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Taking Aim at Paul Steed '99

Vol. 2, Issue 5 
December 6, 1999 
 

 

And Tanya is just gorgeous in that picture.

Thanks. I like Tanya. It was one of my favorite pictures. You know what I like about that picture is the hands. You always try to improve certain things in your drawing.

You know what else that really comes out in your pictures is eyes and lips. You can really tell –

I spend a lot of time on that.

I think the first picture I saw of yours, you know what, was one of your pictures for your tattoo. I had to look at the face three times because I thought it was a photo picture and I thought, ‘holy god that’s really good.’ And that comes out in all your pictures. Because they’re all really cool that way. And you’ve done a lot of sketches from Playboy too.

Oh yeah. Yeah yeah yeah. I like the newstand editions.

A lot of different sketches, a lot of different poses.

There’s a difference. I don’t like Hustler kind of stuff. Back when they started strip clubs, I wouldn’t go to all nude places because it was kind of like somebody pointing a flashlight in your face. You know I mean? Don’t point that thing at me. It takes away the whole mystery of the thing. I think of women too much as like an art form. In today’s society they use the female form for everything. There’s a reason for that, because it’s just so appealing. On a really basic level, the female form is a provocative thing.

And it’s beautiful.

It’s beautiful.

Beautiful thing.

I know you’re a fellow philogyner so you know what I mean.

You know you kind remind me of that guy from the movie Skin Deep with John Ritter.

Oh yeah yeah. The glowing condoms in the dark.

Yeah exactly. He had a big problem with women.

Well I don’t really have a problem.

In his case it was a problem.

He had that whole sex-addiction thing, which I’ve never understood. Because everyone is addicted to sex. Jesus. It’s a problem. Why is it a problem?

Yeah this guy’s normal. What’s the movie about? Anyway let’s move on here or we’ll never get through. You first gaming job was at Origin. How humbling was it when you first got there and you saw the talent that was around you.

Jesus Christ I was depressed for days. Weeks. I was just devastated because I was so sure of myself, and so full of myself in the way I drew and the things I drew, and the things I thought about were so unique. I thought, geez, because I never met anybody who enjoyed those kinds of things, I guess. And man I go there, and man, it was like everyone there just completely kicked my ass. It was very humbling. But it was cool too. Because I love to be challenged.

And you got to work with these guys.

I didn’t start as an artist, I started as a gopher there. And basically, I became an artist by going in and trying to learn this stuff. And I tried to learn 3D first, and what I realized is that there weren't very many people that learned to do 3D. So it was kind of like, why isn’t anyone learning 3D? It was just a little studying and stuff. Evidently it was pretty intimidating.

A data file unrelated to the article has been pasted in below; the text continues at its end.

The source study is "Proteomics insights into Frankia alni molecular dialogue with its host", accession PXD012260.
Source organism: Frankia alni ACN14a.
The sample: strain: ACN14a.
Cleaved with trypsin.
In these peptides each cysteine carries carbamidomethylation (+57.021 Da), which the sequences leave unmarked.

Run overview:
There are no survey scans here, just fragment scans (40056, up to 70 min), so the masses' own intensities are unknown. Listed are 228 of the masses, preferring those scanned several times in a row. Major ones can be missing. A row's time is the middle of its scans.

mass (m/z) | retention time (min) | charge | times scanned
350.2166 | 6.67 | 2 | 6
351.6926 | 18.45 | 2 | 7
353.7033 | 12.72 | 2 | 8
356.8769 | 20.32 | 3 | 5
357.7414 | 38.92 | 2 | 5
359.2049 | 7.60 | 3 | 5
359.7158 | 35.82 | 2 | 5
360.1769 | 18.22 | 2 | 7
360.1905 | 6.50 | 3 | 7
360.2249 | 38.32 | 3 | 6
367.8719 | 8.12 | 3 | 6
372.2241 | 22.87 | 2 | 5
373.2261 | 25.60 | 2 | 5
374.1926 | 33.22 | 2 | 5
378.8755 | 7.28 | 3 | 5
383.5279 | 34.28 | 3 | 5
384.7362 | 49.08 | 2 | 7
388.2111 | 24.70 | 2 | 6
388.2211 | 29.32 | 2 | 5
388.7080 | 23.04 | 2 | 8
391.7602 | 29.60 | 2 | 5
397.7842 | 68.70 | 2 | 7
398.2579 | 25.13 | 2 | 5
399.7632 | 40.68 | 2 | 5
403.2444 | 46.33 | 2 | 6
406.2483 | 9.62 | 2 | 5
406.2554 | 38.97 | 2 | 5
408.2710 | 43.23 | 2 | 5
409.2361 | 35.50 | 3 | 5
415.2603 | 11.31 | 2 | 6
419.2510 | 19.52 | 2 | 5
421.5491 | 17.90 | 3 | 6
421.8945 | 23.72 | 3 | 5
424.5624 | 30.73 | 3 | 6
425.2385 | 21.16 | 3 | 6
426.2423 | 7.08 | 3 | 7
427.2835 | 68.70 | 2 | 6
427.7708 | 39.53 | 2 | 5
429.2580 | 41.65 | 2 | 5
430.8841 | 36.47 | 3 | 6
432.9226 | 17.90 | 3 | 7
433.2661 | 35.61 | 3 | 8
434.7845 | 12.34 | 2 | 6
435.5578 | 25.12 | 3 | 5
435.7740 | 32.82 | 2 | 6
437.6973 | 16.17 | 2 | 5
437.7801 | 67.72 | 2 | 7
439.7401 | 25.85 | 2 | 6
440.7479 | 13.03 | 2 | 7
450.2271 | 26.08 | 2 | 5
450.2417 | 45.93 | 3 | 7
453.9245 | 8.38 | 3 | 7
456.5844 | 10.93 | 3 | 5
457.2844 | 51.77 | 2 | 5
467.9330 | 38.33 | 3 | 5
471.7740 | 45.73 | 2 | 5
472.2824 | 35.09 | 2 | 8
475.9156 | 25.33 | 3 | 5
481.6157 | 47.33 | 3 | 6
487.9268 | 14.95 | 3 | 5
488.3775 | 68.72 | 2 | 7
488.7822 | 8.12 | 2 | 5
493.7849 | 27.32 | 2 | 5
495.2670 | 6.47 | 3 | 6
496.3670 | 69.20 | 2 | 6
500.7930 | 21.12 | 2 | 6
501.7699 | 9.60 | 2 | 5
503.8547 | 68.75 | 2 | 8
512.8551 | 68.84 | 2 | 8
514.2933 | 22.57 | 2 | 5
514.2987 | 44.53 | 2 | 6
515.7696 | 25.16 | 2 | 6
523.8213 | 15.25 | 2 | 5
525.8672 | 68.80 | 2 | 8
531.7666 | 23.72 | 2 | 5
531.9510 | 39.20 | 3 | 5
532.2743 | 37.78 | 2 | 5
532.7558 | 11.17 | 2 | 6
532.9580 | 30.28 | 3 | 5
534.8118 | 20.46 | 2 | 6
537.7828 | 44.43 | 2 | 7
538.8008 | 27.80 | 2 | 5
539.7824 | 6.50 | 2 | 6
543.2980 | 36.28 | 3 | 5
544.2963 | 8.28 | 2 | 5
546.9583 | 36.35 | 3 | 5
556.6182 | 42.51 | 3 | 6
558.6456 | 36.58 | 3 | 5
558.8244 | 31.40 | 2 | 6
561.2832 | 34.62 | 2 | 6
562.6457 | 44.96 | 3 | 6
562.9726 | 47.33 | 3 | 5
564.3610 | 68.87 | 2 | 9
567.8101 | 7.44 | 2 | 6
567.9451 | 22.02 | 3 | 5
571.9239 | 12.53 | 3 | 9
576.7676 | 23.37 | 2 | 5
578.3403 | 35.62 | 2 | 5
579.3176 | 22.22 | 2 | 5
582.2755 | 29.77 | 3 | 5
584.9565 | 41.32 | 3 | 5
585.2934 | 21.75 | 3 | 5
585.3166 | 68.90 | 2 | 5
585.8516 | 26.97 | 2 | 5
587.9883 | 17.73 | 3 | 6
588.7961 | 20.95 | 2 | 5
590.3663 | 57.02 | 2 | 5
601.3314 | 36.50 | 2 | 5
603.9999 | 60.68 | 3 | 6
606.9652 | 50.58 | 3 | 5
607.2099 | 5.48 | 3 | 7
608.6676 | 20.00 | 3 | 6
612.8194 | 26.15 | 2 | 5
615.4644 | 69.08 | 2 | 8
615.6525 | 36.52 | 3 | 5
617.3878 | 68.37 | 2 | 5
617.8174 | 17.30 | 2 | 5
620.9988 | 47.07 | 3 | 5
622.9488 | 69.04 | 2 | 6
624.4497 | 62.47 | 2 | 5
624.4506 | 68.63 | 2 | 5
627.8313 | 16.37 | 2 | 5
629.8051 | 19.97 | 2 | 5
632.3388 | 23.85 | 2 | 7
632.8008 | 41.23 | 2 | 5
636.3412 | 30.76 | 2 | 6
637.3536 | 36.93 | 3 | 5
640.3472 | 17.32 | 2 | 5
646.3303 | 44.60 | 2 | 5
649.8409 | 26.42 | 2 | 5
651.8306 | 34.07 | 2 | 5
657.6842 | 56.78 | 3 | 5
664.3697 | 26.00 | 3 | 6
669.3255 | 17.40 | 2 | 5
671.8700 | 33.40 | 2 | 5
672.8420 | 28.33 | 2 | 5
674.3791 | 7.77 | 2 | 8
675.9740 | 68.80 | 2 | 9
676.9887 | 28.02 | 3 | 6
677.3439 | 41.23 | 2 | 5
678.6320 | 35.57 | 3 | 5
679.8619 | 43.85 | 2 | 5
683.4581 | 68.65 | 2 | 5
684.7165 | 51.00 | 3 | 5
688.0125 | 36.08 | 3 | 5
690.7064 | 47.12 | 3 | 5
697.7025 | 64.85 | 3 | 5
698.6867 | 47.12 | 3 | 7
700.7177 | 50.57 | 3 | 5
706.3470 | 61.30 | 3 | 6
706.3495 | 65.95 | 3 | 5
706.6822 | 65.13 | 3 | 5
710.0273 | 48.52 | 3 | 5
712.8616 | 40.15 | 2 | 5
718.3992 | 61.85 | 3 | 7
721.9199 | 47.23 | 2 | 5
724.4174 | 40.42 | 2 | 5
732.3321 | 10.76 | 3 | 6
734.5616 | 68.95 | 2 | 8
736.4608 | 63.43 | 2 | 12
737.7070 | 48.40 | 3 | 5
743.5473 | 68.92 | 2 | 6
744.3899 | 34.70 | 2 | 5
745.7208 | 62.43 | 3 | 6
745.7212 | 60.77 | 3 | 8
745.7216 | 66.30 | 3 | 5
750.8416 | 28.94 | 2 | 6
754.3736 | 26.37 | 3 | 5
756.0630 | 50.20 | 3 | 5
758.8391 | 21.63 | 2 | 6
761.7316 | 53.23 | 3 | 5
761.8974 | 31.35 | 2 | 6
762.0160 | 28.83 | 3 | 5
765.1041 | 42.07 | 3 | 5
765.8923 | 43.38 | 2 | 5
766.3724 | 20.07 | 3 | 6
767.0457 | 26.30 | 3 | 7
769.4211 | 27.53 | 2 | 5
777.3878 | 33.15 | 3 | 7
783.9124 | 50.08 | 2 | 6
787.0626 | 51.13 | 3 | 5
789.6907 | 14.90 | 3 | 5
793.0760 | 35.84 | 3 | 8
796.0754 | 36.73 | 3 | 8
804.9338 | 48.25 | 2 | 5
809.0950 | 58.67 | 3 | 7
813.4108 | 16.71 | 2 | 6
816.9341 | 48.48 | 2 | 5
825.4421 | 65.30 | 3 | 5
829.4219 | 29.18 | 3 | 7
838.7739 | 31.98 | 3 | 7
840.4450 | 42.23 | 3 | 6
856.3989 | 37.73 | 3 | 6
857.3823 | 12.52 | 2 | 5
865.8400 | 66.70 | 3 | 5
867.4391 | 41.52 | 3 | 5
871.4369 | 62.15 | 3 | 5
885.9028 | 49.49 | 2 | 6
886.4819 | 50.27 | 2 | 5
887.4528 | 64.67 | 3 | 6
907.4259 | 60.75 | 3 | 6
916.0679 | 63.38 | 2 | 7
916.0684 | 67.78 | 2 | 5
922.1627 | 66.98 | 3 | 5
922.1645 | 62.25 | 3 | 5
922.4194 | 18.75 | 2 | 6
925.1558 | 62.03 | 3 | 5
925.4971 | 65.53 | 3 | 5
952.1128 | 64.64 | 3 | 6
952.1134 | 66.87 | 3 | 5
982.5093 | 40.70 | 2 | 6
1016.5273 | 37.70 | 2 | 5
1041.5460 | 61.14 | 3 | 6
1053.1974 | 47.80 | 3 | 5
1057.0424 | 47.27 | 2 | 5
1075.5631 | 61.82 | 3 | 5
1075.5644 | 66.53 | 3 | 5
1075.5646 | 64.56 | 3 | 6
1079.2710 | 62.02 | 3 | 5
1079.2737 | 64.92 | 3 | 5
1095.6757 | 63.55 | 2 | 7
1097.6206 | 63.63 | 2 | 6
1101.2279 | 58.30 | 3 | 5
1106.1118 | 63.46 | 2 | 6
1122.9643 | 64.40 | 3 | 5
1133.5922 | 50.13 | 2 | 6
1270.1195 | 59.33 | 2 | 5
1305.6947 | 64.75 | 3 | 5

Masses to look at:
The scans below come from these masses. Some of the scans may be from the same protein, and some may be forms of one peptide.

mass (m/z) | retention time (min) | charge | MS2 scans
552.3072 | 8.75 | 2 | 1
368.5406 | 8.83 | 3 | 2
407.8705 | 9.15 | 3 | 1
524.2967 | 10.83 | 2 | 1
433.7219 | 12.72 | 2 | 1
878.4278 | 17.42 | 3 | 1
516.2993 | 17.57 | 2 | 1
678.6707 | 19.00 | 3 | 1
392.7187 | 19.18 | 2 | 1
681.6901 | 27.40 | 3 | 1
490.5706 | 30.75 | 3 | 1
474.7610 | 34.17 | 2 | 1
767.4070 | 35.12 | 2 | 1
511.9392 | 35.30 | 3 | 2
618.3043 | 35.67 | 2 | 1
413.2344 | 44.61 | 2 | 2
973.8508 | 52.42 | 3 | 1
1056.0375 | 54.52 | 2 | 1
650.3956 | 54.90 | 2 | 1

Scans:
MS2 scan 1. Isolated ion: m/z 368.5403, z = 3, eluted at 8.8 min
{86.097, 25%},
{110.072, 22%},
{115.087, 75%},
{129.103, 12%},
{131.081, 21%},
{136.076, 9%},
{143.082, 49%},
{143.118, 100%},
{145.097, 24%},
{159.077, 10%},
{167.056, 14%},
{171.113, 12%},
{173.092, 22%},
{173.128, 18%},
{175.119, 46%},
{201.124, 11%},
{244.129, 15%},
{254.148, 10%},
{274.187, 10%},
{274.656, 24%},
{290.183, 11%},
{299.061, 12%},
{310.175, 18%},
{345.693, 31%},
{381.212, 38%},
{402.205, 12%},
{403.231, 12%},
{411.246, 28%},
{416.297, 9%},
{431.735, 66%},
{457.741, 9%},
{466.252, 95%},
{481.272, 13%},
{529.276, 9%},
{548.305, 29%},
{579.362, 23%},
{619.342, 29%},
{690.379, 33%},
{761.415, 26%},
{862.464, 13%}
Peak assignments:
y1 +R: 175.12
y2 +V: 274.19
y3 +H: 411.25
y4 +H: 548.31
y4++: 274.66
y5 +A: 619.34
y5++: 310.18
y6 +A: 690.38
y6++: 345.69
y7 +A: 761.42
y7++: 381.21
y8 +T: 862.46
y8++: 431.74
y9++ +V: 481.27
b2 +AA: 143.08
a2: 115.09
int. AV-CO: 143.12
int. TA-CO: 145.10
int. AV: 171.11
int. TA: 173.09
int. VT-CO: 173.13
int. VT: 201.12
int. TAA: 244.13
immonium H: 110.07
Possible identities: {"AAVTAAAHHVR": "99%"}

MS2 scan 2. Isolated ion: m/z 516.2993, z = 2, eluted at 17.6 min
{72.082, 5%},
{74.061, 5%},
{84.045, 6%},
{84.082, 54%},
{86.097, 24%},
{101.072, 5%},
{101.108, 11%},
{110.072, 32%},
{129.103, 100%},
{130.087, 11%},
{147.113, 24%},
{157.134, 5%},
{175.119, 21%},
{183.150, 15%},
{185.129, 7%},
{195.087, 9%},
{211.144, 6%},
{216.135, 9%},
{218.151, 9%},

And soon you were in a field by yourself.

Well there were other guys there that did 3D, but they did all the high-poly cinematic stuff. What I ended up specializing in, for no other reason than no one else wanted to do it, was the low-poly stuff. This was back in ’92. I did all the planes and stuff in Strike Commander. So, I just got in there and showed them my drawings and stuff, and came the big day and I wanted to apply to the art department. I brought my stuff in and the guys were cool and stuff, and I had already talked to them because they saw me coming in there at night and they asked me, ‘why you going in the art room’ and I said, ‘I want to learn, I’d like to do this too’ and they’re like ‘ok you go ahead kid.’ So, I applied. I finally got my stuff together. I got my 3D stuff, my 2D stuff, I did like some ePaint drawings. And they looked at them and everything and I was pretty proud of them. It wasn’t as good as they did and they knew it, but they saw something there so they go, ‘yeah you know, your stuff is pretty good. But are you cool?’ And I said, ‘what do you mean?’ And then they proceed to ask me all these questions about like what movies I liked and what artists I liked, and a little bit about my background –

And what’s your inspiration.

Right. What’s my motivation and everything else. And I was really impressed by that. Because it was like, ‘you got the ability but that’s not really what’s important. What’s important are you going to fit in with the rest of us?’ And I think that’s something that’s lost in the industry today. People don’t focus on the team mechanics enough. They just focus on the corporate aspect of it.

They got no heart.

Yeah exactly. That’s what it is. It’s heart. And the guys at Origin had lots of heart.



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Credits: Illustration © 1999 Kenneth Scott. This interview is © 1999 Russell Lauzon & Paul Steed. All other content is © 1999 loonyboi productions. Unauthorized reproduction is prohibited. So don't do it, or we'll make you cry, sissy.